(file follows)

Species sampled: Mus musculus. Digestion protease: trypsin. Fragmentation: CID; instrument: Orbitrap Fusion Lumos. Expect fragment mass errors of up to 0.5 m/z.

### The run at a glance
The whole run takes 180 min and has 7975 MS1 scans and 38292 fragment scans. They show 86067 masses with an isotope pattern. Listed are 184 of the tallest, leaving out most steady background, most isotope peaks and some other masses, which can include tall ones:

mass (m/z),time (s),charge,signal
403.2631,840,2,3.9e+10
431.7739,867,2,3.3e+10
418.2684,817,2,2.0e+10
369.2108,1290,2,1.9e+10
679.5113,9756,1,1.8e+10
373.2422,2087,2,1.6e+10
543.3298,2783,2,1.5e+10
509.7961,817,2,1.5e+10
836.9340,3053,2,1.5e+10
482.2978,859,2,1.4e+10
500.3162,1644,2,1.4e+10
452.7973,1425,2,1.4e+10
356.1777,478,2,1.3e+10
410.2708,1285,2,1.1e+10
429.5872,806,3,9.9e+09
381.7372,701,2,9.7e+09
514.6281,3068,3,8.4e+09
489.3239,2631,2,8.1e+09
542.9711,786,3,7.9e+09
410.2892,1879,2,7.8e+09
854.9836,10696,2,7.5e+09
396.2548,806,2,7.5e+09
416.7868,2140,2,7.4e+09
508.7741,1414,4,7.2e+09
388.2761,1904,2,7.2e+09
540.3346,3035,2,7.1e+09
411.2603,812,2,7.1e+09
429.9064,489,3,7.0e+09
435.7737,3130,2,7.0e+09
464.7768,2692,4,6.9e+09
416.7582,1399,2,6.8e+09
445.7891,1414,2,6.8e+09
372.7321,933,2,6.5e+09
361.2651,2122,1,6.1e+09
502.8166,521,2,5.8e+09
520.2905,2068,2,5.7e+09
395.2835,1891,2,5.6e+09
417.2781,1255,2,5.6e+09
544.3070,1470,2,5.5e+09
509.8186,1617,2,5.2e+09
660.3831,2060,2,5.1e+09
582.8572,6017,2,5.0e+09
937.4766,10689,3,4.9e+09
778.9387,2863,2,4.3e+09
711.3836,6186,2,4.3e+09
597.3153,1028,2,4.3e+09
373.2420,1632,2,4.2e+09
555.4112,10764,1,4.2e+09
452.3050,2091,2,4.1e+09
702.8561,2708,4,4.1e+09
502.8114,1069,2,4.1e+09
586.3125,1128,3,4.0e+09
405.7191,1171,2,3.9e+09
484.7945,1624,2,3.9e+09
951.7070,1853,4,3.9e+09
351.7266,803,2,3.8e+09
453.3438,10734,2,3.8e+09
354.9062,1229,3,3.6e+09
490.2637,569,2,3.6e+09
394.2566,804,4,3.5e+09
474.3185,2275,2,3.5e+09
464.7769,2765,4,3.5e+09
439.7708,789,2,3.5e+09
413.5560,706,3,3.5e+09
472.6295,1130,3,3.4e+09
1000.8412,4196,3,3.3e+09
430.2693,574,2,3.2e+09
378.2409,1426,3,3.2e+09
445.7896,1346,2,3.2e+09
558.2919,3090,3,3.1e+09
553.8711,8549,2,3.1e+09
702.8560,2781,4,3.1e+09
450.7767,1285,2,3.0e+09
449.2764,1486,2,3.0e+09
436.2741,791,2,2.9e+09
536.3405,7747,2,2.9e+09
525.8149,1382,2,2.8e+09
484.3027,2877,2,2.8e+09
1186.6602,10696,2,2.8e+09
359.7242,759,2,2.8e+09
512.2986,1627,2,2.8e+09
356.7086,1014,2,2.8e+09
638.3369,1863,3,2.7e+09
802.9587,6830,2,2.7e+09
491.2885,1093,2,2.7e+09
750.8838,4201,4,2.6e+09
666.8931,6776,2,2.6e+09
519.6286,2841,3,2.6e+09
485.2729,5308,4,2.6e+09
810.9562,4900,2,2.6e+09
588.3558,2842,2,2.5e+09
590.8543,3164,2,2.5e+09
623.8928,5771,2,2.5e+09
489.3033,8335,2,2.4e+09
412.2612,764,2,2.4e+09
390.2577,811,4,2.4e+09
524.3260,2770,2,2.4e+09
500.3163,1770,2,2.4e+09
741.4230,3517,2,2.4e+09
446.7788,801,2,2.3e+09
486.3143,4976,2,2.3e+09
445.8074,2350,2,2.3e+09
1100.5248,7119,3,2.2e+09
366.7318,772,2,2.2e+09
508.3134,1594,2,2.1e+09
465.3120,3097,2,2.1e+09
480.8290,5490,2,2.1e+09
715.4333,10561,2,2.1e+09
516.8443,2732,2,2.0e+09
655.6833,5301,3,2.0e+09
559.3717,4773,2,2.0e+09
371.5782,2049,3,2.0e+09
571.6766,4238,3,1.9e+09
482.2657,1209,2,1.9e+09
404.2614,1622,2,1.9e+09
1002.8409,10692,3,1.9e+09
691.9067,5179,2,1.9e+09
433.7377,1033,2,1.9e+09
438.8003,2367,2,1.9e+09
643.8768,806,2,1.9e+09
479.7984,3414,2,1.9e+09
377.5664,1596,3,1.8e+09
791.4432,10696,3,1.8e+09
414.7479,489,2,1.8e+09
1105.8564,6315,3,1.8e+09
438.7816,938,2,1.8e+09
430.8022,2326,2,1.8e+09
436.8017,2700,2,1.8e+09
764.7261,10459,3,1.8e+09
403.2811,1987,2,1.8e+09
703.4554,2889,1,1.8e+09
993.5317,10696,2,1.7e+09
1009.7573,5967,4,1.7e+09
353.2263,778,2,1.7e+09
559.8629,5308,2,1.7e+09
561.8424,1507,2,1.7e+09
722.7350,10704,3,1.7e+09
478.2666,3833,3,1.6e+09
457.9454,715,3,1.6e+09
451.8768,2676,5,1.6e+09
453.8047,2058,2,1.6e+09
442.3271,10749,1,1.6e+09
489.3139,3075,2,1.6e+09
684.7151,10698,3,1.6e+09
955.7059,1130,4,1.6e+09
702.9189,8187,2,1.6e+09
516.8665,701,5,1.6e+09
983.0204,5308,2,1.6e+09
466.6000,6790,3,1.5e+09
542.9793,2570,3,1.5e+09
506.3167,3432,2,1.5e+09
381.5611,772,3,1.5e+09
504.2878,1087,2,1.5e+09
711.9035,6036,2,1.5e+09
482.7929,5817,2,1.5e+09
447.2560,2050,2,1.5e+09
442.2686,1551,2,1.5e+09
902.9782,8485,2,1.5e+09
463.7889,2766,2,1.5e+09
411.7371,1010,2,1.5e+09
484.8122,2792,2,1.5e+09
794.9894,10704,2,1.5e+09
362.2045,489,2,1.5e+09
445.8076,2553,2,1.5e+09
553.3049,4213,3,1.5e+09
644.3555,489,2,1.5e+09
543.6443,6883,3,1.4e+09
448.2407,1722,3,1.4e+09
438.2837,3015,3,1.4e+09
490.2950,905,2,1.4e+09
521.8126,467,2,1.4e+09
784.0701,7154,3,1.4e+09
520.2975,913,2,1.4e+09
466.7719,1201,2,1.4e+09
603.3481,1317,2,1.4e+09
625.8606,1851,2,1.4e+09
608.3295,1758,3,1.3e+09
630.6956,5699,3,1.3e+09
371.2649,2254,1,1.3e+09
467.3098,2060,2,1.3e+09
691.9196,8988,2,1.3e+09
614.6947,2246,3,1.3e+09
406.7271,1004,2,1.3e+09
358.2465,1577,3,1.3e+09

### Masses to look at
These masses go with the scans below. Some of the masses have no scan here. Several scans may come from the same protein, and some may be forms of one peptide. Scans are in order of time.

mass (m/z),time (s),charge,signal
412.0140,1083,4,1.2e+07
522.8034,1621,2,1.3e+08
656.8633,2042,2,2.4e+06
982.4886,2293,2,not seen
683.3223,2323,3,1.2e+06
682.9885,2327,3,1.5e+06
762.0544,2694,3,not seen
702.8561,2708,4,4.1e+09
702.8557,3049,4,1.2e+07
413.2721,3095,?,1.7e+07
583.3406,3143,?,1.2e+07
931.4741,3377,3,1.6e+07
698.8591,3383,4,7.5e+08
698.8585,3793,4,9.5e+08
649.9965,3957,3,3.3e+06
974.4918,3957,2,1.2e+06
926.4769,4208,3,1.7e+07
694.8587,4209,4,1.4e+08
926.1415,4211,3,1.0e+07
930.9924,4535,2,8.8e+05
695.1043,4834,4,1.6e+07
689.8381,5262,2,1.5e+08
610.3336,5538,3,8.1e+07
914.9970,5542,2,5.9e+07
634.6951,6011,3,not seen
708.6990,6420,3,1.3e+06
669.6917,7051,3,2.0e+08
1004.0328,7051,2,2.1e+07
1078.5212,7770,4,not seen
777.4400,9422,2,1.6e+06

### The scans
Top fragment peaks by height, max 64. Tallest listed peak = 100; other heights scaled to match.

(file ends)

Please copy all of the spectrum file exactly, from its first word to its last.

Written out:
Species sampled: Mus musculus. Digestion protease: trypsin. Fragmentation: CID; instrument: Orbitrap Fusion Lumos. Expect fragment mass errors of up to 0.5 m/z.

### The run at a glance
The whole run takes 180 min and has 7975 MS1 scans and 38292 fragment scans. They show 86067 masses with an isotope pattern. Listed are 184 of the tallest, leaving out most steady background, most isotope peaks and some other masses, which can include tall ones:

mass (m/z),time (s),charge,signal
403.2631,840,2,3.9e+10
431.7739,867,2,3.3e+10
418.2684,817,2,2.0e+10
369.2108,1290,2,1.9e+10
679.5113,9756,1,1.8e+10
373.2422,2087,2,1.6e+10
543.3298,2783,2,1.5e+10
509.7961,817,2,1.5e+10
836.9340,3053,2,1.5e+10
482.2978,859,2,1.4e+10
500.3162,1644,2,1.4e+10
452.7973,1425,2,1.4e+10
356.1777,478,2,1.3e+10
410.2708,1285,2,1.1e+10
429.5872,806,3,9.9e+09
381.7372,701,2,9.7e+09
514.6281,3068,3,8.4e+09
489.3239,2631,2,8.1e+09
542.9711,786,3,7.9e+09
410.2892,1879,2,7.8e+09
854.9836,10696,2,7.5e+09
396.2548,806,2,7.5e+09
416.7868,2140,2,7.4e+09
508.7741,1414,4,7.2e+09
388.2761,1904,2,7.2e+09
540.3346,3035,2,7.1e+09
411.2603,812,2,7.1e+09
429.9064,489,3,7.0e+09
435.7737,3130,2,7.0e+09
464.7768,2692,4,6.9e+09
416.7582,1399,2,6.8e+09
445.7891,1414,2,6.8e+09
372.7321,933,2,6.5e+09
361.2651,2122,1,6.1e+09
502.8166,521,2,5.8e+09
520.2905,2068,2,5.7e+09
395.2835,1891,2,5.6e+09
417.2781,1255,2,5.6e+09
544.3070,1470,2,5.5e+09
509.8186,1617,2,5.2e+09
660.3831,2060,2,5.1e+09
582.8572,6017,2,5.0e+09
937.4766,10689,3,4.9e+09
778.9387,2863,2,4.3e+09
711.3836,6186,2,4.3e+09
597.3153,1028,2,4.3e+09
373.2420,1632,2,4.2e+09
555.4112,10764,1,4.2e+09
452.3050,2091,2,4.1e+09
702.8561,2708,4,4.1e+09
502.8114,1069,2,4.1e+09
586.3125,1128,3,4.0e+09
405.7191,1171,2,3.9e+09
484.7945,1624,2,3.9e+09
951.7070,1853,4,3.9e+09
351.7266,803,2,3.8e+09
453.3438,10734,2,3.8e+09
354.9062,1229,3,3.6e+09
490.2637,569,2,3.6e+09
394.2566,804,4,3.5e+09
474.3185,2275,2,3.5e+09
464.7769,2765,4,3.5e+09
439.7708,789,2,3.5e+09
413.5560,706,3,3.5e+09
472.6295,1130,3,3.4e+09
1000.8412,4196,3,3.3e+09
430.2693,574,2,3.2e+09
378.2409,1426,3,3.2e+09
445.7896,1346,2,3.2e+09
558.2919,3090,3,3.1e+09
553.8711,8549,2,3.1e+09
702.8560,2781,4,3.1e+09
450.7767,1285,2,3.0e+09
449.2764,1486,2,3.0e+09
436.2741,791,2,2.9e+09
536.3405,7747,2,2.9e+09
525.8149,1382,2,2.8e+09
484.3027,2877,2,2.8e+09
1186.6602,10696,2,2.8e+09
359.7242,759,2,2.8e+09
512.2986,1627,2,2.8e+09
356.7086,1014,2,2.8e+09
638.3369,1863,3,2.7e+09
802.9587,6830,2,2.7e+09
491.2885,1093,2,2.7e+09
750.8838,4201,4,2.6e+09
666.8931,6776,2,2.6e+09
519.6286,2841,3,2.6e+09
485.2729,5308,4,2.6e+09
810.9562,4900,2,2.6e+09
588.3558,2842,2,2.5e+09
590.8543,3164,2,2.5e+09
623.8928,5771,2,2.5e+09
489.3033,8335,2,2.4e+09
412.2612,764,2,2.4e+09
390.2577,811,4,2.4e+09
524.3260,2770,2,2.4e+09
500.3163,1770,2,2.4e+09
741.4230,3517,2,2.4e+09
446.7788,801,2,2.3e+09
486.3143,4976,2,2.3e+09
445.8074,2350,2,2.3e+09
1100.5248,7119,3,2.2e+09
366.7318,772,2,2.2e+09
508.3134,1594,2,2.1e+09
465.3120,3097,2,2.1e+09
480.8290,5490,2,2.1e+09
715.4333,10561,2,2.1e+09
516.8443,2732,2,2.0e+09
655.6833,5301,3,2.0e+09
559.3717,4773,2,2.0e+09
371.5782,2049,3,2.0e+09
571.6766,4238,3,1.9e+09
482.2657,1209,2,1.9e+09
404.2614,1622,2,1.9e+09
1002.8409,10692,3,1.9e+09
691.9067,5179,2,1.9e+09
433.7377,1033,2,1.9e+09
438.8003,2367,2,1.9e+09
643.8768,806,2,1.9e+09
479.7984,3414,2,1.9e+09
377.5664,1596,3,1.8e+09
791.4432,10696,3,1.8e+09
414.7479,489,2,1.8e+09
1105.8564,6315,3,1.8e+09
438.7816,938,2,1.8e+09
430.8022,2326,2,1.8e+09
436.8017,2700,2,1.8e+09
764.7261,10459,3,1.8e+09
403.2811,1987,2,1.8e+09
703.4554,2889,1,1.8e+09
993.5317,10696,2,1.7e+09
1009.7573,5967,4,1.7e+09
353.2263,778,2,1.7e+09
559.8629,5308,2,1.7e+09
561.8424,1507,2,1.7e+09
722.7350,10704,3,1.7e+09
478.2666,3833,3,1.6e+09
457.9454,715,3,1.6e+09
451.8768,2676,5,1.6e+09
453.8047,2058,2,1.6e+09
442.3271,10749,1,1.6e+09
489.3139,3075,2,1.6e+09
684.7151,10698,3,1.6e+09
955.7059,1130,4,1.6e+09
702.9189,8187,2,1.6e+09
516.8665,701,5,1.6e+09
983.0204,5308,2,1.6e+09
466.6000,6790,3,1.5e+09
542.9793,2570,3,1.5e+09
506.3167,3432,2,1.5e+09
381.5611,772,3,1.5e+09
504.2878,1087,2,1.5e+09
711.9035,6036,2,1.5e+09
482.7929,5817,2,1.5e+09
447.2560,2050,2,1.5e+09
442.2686,1551,2,1.5e+09
902.9782,8485,2,1.5e+09
463.7889,2766,2,1.5e+09
411.7371,1010,2,1.5e+09
484.8122,2792,2,1.5e+09
794.9894,10704,2,1.5e+09
362.2045,489,2,1.5e+09
445.8076,2553,2,1.5e+09
553.3049,4213,3,1.5e+09
644.3555,489,2,1.5e+09
543.6443,6883,3,1.4e+09
448.2407,1722,3,1.4e+09
438.2837,3015,3,1.4e+09
490.2950,905,2,1.4e+09
521.8126,467,2,1.4e+09
784.0701,7154,3,1.4e+09
520.2975,913,2,1.4e+09
466.7719,1201,2,1.4e+09
603.3481,1317,2,1.4e+09
625.8606,1851,2,1.4e+09
608.3295,1758,3,1.3e+09
630.6956,5699,3,1.3e+09
371.2649,2254,1,1.3e+09
467.3098,2060,2,1.3e+09
691.9196,8988,2,1.3e+09
614.6947,2246,3,1.3e+09
406.7271,1004,2,1.3e+09
358.2465,1577,3,1.3e+09

### Masses to look at
These masses go with the scans below. Some of the masses have no scan here. Several scans may come from the same protein, and some may be forms of one peptide. Scans are in order of time.

mass (m/z),time (s),charge,signal
412.0140,1083,4,1.2e+07
522.8034,1621,2,1.3e+08
656.8633,2042,2,2.4e+06
982.4886,2293,2,not seen
683.3223,2323,3,1.2e+06
682.9885,2327,3,1.5e+06
762.0544,2694,3,not seen
702.8561,2708,4,4.1e+09
702.8557,3049,4,1.2e+07
413.2721,3095,?,1.7e+07
583.3406,3143,?,1.2e+07
931.4741,3377,3,1.6e+07
698.8591,3383,4,7.5e+08
698.8585,3793,4,9.5e+08
649.9965,3957,3,3.3e+06
974.4918,3957,2,1.2e+06
926.4769,4208,3,1.7e+07
694.8587,4209,4,1.4e+08
926.1415,4211,3,1.0e+07
930.9924,4535,2,8.8e+05
695.1043,4834,4,1.6e+07
689.8381,5262,2,1.5e+08
610.3336,5538,3,8.1e+07
914.9970,5542,2,5.9e+07
634.6951,6011,3,not seen
708.6990,6420,3,1.3e+06
669.6917,7051,3,2.0e+08
1004.0328,7051,2,2.1e+07
1078.5212,7770,4,not seen
777.4400,9422,2,1.6e+06

### The scans
Top fragment peaks by height, max 64. Tallest listed peak = 100; other heights scaled to match.